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Leesman reveals employee experience sentiment ‘super-drivers’

Research from employee experience thinktank, Leesman, reveals a series of mission critical drivers organisations need to deliver if they are to foster outstanding workplace experience.

‘The Workplace Experience Revolution’ is the result of analysis across 401,362 global employees’ workplace experiences. Drawn from 3,100+ workplaces across 458 organisations in 90 countries, it is the largest global study of its kind ever undertaken. The unprecedented findings reveal a series of business-critical factors on which employee sentiment hinges and the elements that drive them, making it essential reading for executive leadership teams as well those in real estate, workplace design and management of employee experience.

Leesman’s vanguard report examines the business to consumer societal shift that has reset employees’ expectations of the Employer to Employee relationship and how employee expectancies of workplace infrastructure and services is being impacted. The study uncovers what this expectation shift means for organisations trying to get the best out of their employees and their real estate and so maximise organisational performance at a time when many global economies are flatlining.

The study uncovers an interdependent set of employee sentiments and maps how these emotional responses cluster in distinct groups:

Doing – This relates to whether the workplace supports getting the work done – and if the workplace provides an enjoyable environment to work in, makes it possible to share information and knowledge with one’s colleagues and enables employees to feel productive.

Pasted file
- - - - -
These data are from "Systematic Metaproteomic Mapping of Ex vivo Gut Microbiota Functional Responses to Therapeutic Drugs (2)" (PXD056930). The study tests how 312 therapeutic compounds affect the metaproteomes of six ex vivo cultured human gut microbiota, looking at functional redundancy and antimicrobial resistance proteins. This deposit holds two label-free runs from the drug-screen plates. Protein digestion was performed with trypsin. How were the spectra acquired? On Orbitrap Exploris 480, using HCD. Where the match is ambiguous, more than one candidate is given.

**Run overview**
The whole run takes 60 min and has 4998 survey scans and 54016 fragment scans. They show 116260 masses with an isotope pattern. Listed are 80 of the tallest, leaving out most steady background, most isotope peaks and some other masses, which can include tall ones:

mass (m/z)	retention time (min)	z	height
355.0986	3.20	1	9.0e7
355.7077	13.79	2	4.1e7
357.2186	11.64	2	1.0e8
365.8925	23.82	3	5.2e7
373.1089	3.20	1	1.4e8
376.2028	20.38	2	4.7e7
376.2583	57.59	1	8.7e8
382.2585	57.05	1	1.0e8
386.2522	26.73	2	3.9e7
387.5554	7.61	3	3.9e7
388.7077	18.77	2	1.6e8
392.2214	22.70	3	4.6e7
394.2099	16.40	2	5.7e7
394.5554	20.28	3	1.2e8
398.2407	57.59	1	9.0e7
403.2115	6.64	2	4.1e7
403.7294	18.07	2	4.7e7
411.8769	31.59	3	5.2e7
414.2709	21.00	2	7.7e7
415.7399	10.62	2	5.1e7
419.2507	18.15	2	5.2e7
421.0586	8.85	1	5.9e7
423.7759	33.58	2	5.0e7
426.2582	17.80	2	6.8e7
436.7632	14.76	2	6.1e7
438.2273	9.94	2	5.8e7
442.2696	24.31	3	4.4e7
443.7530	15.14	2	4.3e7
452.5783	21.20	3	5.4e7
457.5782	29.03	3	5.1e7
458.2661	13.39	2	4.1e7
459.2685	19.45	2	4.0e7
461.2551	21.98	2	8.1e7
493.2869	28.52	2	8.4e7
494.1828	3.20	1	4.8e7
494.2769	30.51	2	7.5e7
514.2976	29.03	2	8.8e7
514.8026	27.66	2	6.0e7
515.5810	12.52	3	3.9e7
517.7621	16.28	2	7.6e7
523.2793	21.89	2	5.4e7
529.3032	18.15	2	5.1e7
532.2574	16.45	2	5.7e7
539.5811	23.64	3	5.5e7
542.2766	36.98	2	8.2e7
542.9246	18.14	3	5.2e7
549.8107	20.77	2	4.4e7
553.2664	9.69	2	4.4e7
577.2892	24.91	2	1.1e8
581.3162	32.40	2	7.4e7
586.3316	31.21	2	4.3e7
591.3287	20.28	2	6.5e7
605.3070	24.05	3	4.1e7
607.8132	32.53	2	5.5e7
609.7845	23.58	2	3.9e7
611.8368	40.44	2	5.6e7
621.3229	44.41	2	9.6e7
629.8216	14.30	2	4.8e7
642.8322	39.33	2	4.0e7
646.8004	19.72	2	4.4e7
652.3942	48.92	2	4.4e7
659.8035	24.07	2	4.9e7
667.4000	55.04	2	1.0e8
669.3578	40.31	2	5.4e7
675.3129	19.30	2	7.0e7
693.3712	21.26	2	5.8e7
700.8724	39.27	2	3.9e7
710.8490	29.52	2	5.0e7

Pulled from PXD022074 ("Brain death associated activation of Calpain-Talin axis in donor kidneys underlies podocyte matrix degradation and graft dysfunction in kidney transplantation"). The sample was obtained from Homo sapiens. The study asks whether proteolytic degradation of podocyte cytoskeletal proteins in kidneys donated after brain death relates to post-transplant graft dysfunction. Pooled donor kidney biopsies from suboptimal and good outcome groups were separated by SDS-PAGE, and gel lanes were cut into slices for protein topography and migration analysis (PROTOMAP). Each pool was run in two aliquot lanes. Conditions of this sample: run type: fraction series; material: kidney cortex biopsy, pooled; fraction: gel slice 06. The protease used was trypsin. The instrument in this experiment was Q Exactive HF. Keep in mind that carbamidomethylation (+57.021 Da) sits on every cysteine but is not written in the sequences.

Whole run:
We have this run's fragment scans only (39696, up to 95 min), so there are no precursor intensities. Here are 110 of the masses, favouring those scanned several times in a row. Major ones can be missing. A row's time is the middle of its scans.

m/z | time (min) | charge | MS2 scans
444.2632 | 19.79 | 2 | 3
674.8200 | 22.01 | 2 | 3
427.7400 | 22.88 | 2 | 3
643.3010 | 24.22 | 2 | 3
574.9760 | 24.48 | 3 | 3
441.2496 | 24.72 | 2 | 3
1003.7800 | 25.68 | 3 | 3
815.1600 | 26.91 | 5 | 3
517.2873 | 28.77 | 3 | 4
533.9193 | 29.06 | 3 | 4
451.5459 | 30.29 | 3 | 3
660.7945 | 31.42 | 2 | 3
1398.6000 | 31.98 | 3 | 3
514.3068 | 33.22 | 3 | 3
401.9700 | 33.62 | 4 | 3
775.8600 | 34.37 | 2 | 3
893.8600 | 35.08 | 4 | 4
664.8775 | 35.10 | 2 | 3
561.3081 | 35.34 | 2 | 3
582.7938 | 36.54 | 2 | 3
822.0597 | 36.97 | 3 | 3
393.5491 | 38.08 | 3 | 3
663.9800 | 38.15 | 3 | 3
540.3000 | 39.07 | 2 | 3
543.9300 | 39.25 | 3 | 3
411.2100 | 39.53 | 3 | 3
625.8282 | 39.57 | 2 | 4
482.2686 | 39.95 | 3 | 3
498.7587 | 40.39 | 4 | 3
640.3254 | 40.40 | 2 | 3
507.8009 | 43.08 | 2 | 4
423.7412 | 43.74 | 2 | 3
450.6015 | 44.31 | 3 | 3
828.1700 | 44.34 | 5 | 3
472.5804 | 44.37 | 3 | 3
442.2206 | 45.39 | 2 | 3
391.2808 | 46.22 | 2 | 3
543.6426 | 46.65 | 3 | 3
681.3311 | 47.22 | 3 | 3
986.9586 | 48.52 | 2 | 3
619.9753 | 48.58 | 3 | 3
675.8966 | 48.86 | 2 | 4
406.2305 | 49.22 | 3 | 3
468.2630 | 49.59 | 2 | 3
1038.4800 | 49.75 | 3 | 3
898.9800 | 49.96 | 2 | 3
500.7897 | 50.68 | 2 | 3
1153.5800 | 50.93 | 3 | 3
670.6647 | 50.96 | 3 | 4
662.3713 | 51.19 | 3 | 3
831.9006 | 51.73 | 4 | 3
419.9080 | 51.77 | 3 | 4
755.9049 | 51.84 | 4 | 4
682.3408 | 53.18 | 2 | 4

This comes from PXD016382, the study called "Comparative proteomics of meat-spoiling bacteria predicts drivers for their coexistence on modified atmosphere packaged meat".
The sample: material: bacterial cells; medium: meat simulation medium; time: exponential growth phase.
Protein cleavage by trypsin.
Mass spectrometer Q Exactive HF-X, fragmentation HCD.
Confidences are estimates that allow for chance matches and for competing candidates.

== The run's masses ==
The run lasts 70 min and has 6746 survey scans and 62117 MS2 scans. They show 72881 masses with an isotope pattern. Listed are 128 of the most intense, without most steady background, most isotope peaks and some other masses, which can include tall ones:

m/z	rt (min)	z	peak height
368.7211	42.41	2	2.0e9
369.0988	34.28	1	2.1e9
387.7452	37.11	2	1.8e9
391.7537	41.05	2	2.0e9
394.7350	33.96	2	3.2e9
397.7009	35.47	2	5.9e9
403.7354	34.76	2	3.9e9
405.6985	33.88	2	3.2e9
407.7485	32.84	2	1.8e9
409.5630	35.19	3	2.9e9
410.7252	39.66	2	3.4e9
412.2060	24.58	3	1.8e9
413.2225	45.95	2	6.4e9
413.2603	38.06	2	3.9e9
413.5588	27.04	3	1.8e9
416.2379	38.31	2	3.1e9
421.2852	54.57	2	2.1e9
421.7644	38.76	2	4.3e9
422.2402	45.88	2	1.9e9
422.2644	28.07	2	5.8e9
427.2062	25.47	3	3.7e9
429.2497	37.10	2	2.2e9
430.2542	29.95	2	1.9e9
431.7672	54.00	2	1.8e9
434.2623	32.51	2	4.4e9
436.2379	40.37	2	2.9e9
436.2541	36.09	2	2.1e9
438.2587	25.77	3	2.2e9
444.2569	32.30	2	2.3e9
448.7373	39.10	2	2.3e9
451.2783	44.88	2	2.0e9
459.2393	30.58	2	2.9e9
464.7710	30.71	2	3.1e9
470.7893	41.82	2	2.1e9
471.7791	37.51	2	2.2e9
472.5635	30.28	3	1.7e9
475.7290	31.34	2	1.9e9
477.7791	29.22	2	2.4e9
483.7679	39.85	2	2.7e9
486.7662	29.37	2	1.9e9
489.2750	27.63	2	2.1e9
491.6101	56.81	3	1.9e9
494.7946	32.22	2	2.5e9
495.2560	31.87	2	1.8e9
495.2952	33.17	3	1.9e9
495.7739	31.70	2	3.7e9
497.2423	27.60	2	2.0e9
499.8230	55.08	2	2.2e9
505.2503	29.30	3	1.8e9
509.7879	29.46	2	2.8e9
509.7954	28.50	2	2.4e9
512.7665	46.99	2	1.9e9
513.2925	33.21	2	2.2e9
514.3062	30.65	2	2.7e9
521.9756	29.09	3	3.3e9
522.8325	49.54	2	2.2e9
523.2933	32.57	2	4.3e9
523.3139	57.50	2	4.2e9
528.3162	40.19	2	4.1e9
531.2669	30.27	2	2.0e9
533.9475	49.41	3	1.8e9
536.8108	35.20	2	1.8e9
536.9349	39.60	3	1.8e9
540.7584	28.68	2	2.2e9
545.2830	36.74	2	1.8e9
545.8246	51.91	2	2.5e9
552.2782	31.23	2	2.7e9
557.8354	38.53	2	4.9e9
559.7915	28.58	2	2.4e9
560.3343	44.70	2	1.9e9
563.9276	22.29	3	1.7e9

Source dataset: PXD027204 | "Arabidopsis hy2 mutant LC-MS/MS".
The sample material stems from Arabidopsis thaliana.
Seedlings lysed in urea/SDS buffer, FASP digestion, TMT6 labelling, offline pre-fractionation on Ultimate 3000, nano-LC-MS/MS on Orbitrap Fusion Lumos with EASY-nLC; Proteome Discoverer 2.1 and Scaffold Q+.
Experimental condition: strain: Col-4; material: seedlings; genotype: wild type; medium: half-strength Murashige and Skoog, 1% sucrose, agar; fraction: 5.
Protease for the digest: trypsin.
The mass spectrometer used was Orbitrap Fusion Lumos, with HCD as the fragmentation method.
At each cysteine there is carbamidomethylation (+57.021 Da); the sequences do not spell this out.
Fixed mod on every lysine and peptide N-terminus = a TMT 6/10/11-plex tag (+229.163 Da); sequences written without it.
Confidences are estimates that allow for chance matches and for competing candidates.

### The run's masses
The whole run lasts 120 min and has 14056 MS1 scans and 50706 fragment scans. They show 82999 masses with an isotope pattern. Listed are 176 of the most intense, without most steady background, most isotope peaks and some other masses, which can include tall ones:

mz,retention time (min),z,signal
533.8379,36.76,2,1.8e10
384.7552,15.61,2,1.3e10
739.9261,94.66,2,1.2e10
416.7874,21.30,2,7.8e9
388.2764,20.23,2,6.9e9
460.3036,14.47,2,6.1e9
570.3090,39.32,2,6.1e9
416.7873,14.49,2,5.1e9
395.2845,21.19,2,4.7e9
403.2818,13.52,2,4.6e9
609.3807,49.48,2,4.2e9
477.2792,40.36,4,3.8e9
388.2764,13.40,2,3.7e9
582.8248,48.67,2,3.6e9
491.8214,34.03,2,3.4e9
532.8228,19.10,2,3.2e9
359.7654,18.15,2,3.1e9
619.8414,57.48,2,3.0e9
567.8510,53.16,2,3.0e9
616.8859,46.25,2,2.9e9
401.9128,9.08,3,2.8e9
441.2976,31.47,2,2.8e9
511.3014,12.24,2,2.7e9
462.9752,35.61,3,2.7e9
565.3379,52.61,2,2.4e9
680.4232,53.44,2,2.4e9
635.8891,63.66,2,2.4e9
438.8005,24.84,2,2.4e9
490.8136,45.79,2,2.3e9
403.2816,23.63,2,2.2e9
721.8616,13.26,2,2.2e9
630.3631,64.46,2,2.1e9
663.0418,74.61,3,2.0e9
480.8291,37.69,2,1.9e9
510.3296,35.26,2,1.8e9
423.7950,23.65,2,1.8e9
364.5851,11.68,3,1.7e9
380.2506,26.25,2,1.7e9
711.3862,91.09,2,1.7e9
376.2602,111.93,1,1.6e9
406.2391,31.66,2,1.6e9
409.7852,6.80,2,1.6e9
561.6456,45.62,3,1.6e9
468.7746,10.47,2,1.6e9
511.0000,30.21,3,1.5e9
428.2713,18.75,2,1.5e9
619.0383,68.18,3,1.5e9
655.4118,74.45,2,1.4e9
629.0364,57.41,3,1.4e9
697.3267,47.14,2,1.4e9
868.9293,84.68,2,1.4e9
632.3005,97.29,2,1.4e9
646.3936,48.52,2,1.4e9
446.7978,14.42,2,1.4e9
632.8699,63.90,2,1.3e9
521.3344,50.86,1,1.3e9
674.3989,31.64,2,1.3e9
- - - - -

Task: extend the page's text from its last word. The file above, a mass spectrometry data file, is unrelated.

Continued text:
Seeing – Does the workplace have a positive impact on corporate image and sustainability? Corporate image is one of an organisation’s most important assets. What people think of and how they see the organisation not only impacts its attractiveness towards potential customers, clients and collaboration partners, but is also crucial in attracting and retaining the best talent.

Feeling – This comes down to whether the workplace supports pride and the culture of the organisation. Culture is important, and an employer’s approach to workplace strategy will reflect the extent to which the organisation values its employees. This is undoubtedly why in employees’ eyes, pride sits together with culture – a workplace that employees are proud to welcome visitors to will certainly mirror pride in the organisation itself.

Further analysis reveals a a core group of five critical work activities and eight workplace features that determine the sentiment expressed in each of these clusters. These ‘sentiment super-driver’ components are the key actuators of outstanding employee experience. An outstanding workplace delivers on all three sentiment clusters and failure in any one was shown to limit or undermine overall employee sentiment.

Aligned to these groupings is a ‘workplace experience framework’ that has been developed by Leesman to identify the prime factors that affect overall employee sentiment. This includes: the workplace, expectations, needs, requirements and preferences, behaviours, processes and organisational structure and dynamics. 

 Dr. Peggie Rothe, Leesman’s Director of Insights, said: “The identification of these three distinct sentiment clusters gives leadership teams an incredible opportunity to focus attentions on the mission critical components of employee experience. In turn, it should allow workplace design and management teams to highlight to clients the areas in which careful and considered investment will deliver maximum return.”

Tim Oldman, Leesman CEO, added: “This research reaffirms that the best workplaces in the world consistently offer a specific type of workplace experience—a participatory space where infrastructures are crafted, immersive and user-centric. And in a time when employers are being bombarded with the latest must-have workplace strategies, this research isolates the employee signal from industry noise to reveal a non-negotiable list of employee experience components which leadership teams should ignore at their peril.”

 

 

About Sarah OBeirne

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